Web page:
The Future of Used Games

A lot has been said about the inclusion of a new kind of anti-used games technology in the upcoming generation of consoles. The first rumors stated that Microsoft was planning on implementing this tech to the Xbox 360’s successor, but Kotaku has also reported that the PlayStation 4 console (code name Orbis) will have the same sort of technology.  Allegedly, this will force players to tie games to a specific account so they can’t be used on another one. As a consequence, those who get a used game will apparently have to pay a fee to unlock the complete package. But what does this mean to the future of used games?

The used games market has been steadily increasing and unless companies start taking measures to prevent players to buy used titles I don’t think this trend is going to stop any time soon. But why should they do that? Don’t we, as consumers, have the right to buy whatever we want? Shouldn’t companies give us an incentive to buy new games instead? Absolutely, but for many people games are just a business and most companies don’t care about our rights as consumers, they just want our money. If this new technology goes on to become a feature of upcoming consoles, it would be great if at least we get some sort of benefit for supporting new games. Unfortunately, that is not likely to happen.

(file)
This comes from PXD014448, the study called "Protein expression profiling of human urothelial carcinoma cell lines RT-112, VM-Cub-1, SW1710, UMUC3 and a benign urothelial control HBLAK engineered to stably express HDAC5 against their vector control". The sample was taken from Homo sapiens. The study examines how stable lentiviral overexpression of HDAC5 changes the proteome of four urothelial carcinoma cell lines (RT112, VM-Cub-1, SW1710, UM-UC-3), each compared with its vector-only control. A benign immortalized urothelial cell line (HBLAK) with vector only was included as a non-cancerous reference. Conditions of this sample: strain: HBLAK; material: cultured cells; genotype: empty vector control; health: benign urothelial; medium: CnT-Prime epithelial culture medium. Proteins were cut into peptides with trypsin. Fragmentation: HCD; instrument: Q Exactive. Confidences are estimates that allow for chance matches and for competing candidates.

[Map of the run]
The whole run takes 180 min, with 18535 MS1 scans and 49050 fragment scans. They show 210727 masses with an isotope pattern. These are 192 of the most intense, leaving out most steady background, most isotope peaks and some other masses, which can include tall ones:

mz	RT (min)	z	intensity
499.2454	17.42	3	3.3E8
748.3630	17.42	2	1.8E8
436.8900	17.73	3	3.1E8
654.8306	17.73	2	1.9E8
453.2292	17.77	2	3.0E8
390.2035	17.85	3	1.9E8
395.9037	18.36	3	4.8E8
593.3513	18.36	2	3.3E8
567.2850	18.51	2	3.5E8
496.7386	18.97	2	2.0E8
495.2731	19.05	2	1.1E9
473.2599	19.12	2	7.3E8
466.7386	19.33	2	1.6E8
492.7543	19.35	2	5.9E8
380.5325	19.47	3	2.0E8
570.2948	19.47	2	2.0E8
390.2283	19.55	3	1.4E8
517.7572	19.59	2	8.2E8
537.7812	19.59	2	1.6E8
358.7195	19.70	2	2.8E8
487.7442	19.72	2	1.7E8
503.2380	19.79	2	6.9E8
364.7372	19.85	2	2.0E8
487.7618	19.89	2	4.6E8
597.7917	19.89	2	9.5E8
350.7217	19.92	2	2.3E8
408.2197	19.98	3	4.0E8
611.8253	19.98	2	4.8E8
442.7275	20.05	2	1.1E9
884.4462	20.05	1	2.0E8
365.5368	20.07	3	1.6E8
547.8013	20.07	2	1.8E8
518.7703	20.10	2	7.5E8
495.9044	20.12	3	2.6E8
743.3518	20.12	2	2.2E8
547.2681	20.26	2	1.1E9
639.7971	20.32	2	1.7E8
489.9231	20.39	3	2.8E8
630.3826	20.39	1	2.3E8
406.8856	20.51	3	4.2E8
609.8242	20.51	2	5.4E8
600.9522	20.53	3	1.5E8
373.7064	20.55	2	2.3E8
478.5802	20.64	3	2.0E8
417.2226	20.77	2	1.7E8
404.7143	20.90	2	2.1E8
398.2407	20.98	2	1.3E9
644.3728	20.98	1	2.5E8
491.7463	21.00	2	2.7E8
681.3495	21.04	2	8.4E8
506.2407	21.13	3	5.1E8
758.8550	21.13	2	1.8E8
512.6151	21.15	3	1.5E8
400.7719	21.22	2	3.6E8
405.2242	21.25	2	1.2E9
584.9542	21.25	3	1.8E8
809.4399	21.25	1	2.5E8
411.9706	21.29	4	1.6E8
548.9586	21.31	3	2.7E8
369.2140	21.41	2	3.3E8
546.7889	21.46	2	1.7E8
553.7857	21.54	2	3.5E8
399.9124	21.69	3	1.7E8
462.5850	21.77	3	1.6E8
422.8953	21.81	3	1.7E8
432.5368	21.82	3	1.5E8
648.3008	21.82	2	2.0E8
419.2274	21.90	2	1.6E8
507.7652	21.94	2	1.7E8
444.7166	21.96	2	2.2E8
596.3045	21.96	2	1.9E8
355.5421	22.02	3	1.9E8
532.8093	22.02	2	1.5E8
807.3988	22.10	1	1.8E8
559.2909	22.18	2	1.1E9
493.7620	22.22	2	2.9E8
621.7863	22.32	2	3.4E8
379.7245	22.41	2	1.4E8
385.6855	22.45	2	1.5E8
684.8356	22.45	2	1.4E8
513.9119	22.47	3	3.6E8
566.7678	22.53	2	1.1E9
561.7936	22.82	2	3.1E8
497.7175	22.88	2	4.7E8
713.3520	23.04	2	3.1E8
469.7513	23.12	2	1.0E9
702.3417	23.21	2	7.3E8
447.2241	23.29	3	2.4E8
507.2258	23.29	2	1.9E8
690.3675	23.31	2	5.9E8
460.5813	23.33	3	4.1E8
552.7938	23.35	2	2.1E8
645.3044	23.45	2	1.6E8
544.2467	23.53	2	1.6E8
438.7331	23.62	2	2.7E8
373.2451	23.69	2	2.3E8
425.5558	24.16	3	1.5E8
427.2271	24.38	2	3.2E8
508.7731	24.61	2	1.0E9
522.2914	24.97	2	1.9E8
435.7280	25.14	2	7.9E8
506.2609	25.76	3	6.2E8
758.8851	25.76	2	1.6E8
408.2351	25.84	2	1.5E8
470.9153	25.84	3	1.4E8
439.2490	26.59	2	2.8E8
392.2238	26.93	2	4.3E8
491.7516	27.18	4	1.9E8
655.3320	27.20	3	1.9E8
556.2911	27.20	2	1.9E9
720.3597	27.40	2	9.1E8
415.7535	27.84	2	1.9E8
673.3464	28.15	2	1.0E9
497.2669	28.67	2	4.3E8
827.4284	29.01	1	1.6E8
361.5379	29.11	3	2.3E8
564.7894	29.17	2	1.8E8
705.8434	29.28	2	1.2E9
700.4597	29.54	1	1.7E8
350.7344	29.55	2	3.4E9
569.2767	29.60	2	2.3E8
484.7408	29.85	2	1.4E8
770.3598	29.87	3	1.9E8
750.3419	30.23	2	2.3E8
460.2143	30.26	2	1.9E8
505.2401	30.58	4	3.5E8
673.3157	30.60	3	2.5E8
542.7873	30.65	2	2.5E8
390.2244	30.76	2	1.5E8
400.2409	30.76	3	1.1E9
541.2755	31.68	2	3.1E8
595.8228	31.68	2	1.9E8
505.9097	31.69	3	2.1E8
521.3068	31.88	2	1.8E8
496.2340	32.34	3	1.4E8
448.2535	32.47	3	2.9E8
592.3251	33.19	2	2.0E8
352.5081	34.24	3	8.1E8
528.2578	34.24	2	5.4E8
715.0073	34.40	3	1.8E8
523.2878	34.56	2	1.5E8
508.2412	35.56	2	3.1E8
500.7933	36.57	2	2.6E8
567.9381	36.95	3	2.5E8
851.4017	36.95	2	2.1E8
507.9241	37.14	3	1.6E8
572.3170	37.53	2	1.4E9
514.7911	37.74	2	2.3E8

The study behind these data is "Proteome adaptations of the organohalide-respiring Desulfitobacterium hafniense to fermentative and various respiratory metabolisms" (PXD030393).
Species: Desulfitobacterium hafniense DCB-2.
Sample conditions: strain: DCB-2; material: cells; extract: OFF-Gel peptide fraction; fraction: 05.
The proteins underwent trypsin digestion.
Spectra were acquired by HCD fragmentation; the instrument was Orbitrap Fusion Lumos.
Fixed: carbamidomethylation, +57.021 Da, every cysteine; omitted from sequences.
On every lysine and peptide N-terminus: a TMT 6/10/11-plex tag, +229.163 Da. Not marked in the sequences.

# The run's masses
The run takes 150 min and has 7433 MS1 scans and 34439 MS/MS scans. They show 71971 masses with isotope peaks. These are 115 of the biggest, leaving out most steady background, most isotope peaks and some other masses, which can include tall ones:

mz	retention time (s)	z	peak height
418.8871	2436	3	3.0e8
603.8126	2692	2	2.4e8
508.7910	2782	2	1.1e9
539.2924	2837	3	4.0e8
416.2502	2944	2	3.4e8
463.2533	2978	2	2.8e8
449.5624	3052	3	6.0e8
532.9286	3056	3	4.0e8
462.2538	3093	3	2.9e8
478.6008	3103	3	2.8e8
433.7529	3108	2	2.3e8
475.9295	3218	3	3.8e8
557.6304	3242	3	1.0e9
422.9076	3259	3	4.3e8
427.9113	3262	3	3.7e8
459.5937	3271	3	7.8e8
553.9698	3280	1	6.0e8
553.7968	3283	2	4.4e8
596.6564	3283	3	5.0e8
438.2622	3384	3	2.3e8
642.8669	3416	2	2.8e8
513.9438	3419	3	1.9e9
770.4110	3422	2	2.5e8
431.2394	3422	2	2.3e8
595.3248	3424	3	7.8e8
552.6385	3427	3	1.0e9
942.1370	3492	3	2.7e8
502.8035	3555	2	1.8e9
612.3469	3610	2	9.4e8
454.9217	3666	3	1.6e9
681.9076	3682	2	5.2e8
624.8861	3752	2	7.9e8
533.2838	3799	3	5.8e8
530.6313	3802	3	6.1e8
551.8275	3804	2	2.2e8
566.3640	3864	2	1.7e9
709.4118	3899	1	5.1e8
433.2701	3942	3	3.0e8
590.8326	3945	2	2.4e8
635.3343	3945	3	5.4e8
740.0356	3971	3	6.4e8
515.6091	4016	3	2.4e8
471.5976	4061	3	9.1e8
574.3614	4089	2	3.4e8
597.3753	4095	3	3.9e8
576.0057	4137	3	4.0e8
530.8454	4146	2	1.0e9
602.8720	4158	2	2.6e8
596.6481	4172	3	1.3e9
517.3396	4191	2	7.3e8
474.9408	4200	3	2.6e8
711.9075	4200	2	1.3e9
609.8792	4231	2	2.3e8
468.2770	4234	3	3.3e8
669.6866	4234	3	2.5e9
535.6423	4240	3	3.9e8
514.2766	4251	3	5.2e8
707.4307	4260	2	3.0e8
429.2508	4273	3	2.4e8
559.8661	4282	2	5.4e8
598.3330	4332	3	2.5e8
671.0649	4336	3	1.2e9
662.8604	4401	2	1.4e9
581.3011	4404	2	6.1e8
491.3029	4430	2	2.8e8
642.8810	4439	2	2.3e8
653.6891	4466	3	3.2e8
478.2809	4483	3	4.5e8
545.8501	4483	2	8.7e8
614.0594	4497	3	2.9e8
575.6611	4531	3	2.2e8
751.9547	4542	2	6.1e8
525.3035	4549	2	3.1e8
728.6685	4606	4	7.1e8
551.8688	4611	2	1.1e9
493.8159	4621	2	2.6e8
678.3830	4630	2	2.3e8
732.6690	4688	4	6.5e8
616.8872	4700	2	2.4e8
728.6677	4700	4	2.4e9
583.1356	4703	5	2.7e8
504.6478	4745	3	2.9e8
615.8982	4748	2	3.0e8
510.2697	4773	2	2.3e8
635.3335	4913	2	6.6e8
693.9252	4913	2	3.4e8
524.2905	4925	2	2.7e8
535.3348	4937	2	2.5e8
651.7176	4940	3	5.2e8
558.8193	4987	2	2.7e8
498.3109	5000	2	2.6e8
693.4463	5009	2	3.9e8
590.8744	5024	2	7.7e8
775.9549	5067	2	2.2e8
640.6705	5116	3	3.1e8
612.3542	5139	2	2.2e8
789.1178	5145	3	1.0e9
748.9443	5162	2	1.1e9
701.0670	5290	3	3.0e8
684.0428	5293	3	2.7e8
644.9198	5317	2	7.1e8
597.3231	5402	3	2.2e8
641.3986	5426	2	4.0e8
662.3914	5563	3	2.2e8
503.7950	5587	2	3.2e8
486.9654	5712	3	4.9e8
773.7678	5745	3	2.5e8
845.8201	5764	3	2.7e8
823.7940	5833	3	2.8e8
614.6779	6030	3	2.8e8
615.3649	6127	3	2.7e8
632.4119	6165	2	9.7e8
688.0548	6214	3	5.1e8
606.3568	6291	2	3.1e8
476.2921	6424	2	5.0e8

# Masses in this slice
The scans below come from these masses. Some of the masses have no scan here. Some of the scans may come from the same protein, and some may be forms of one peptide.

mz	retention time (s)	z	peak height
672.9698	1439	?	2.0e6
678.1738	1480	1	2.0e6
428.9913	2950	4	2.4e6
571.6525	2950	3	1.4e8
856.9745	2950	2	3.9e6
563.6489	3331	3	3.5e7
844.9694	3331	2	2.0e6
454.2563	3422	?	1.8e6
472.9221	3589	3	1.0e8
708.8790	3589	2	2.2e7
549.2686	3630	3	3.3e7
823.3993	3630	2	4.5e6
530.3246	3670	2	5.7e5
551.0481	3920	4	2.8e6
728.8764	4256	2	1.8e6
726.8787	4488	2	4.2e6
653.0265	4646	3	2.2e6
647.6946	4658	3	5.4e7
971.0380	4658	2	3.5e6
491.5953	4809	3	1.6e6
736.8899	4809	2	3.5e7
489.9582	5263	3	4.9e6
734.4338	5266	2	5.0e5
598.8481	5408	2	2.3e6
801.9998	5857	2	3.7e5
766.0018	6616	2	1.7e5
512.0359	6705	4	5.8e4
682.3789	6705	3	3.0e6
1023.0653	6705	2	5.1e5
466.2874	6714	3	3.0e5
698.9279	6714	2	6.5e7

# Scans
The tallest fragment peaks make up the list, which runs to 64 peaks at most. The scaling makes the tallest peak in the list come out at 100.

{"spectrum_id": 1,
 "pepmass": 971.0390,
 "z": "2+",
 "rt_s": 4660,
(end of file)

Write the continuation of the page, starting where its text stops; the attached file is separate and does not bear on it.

Most developers argue that buying used games is ruining the industry and as a consequence, some companies lose so much money that they aren’t able to make sequels or continue supporting their existing games. But I would argue that the use of DRM, online passes and the obscene prices of current titles are also hampering the industry. Openly restricting the use of physical games is simply unreasonable.


If we really think about it, there are many advantages to buy new games, especially those which are released in a digital version. Digital releases are the future, no one can deny that. The thought of not having to collect discs and big boxes that take up a lot of our space is probably quite appealing for most players. This should be convenient to developers too, as they don’t have to care about the money they need to invest on producing the aforementioned discs. In addition, big companies like Nintendo, Sony and Microsoft could focus on creating digital platforms (similar to Steam,) providing weekly discounts and various promotions to encourage users to buy more games.

Why companies don’t start doing something like this instead of using an anti-used games system then? The video game industry has always been very hostile to consumers and companies have always tried to put obstacles to them. Digital management rights, online passes and increasing the price from $50 to $60 at the beginning of the current generation are just a few examples of the things we have had to deal with for the past few years.

As of this writing, no company has confirmed that they are in fact going to use the aforementioned technology. However, it is possible that they may end up using it in their upcoming consoles. If they do, I’d be very interested in seeing how people react to it. In the meantime share your opinion about the matter: Do you buy used games? What do you think of developers forcing you to buy new ones? As usual you can answer these questions on the comment section of the site.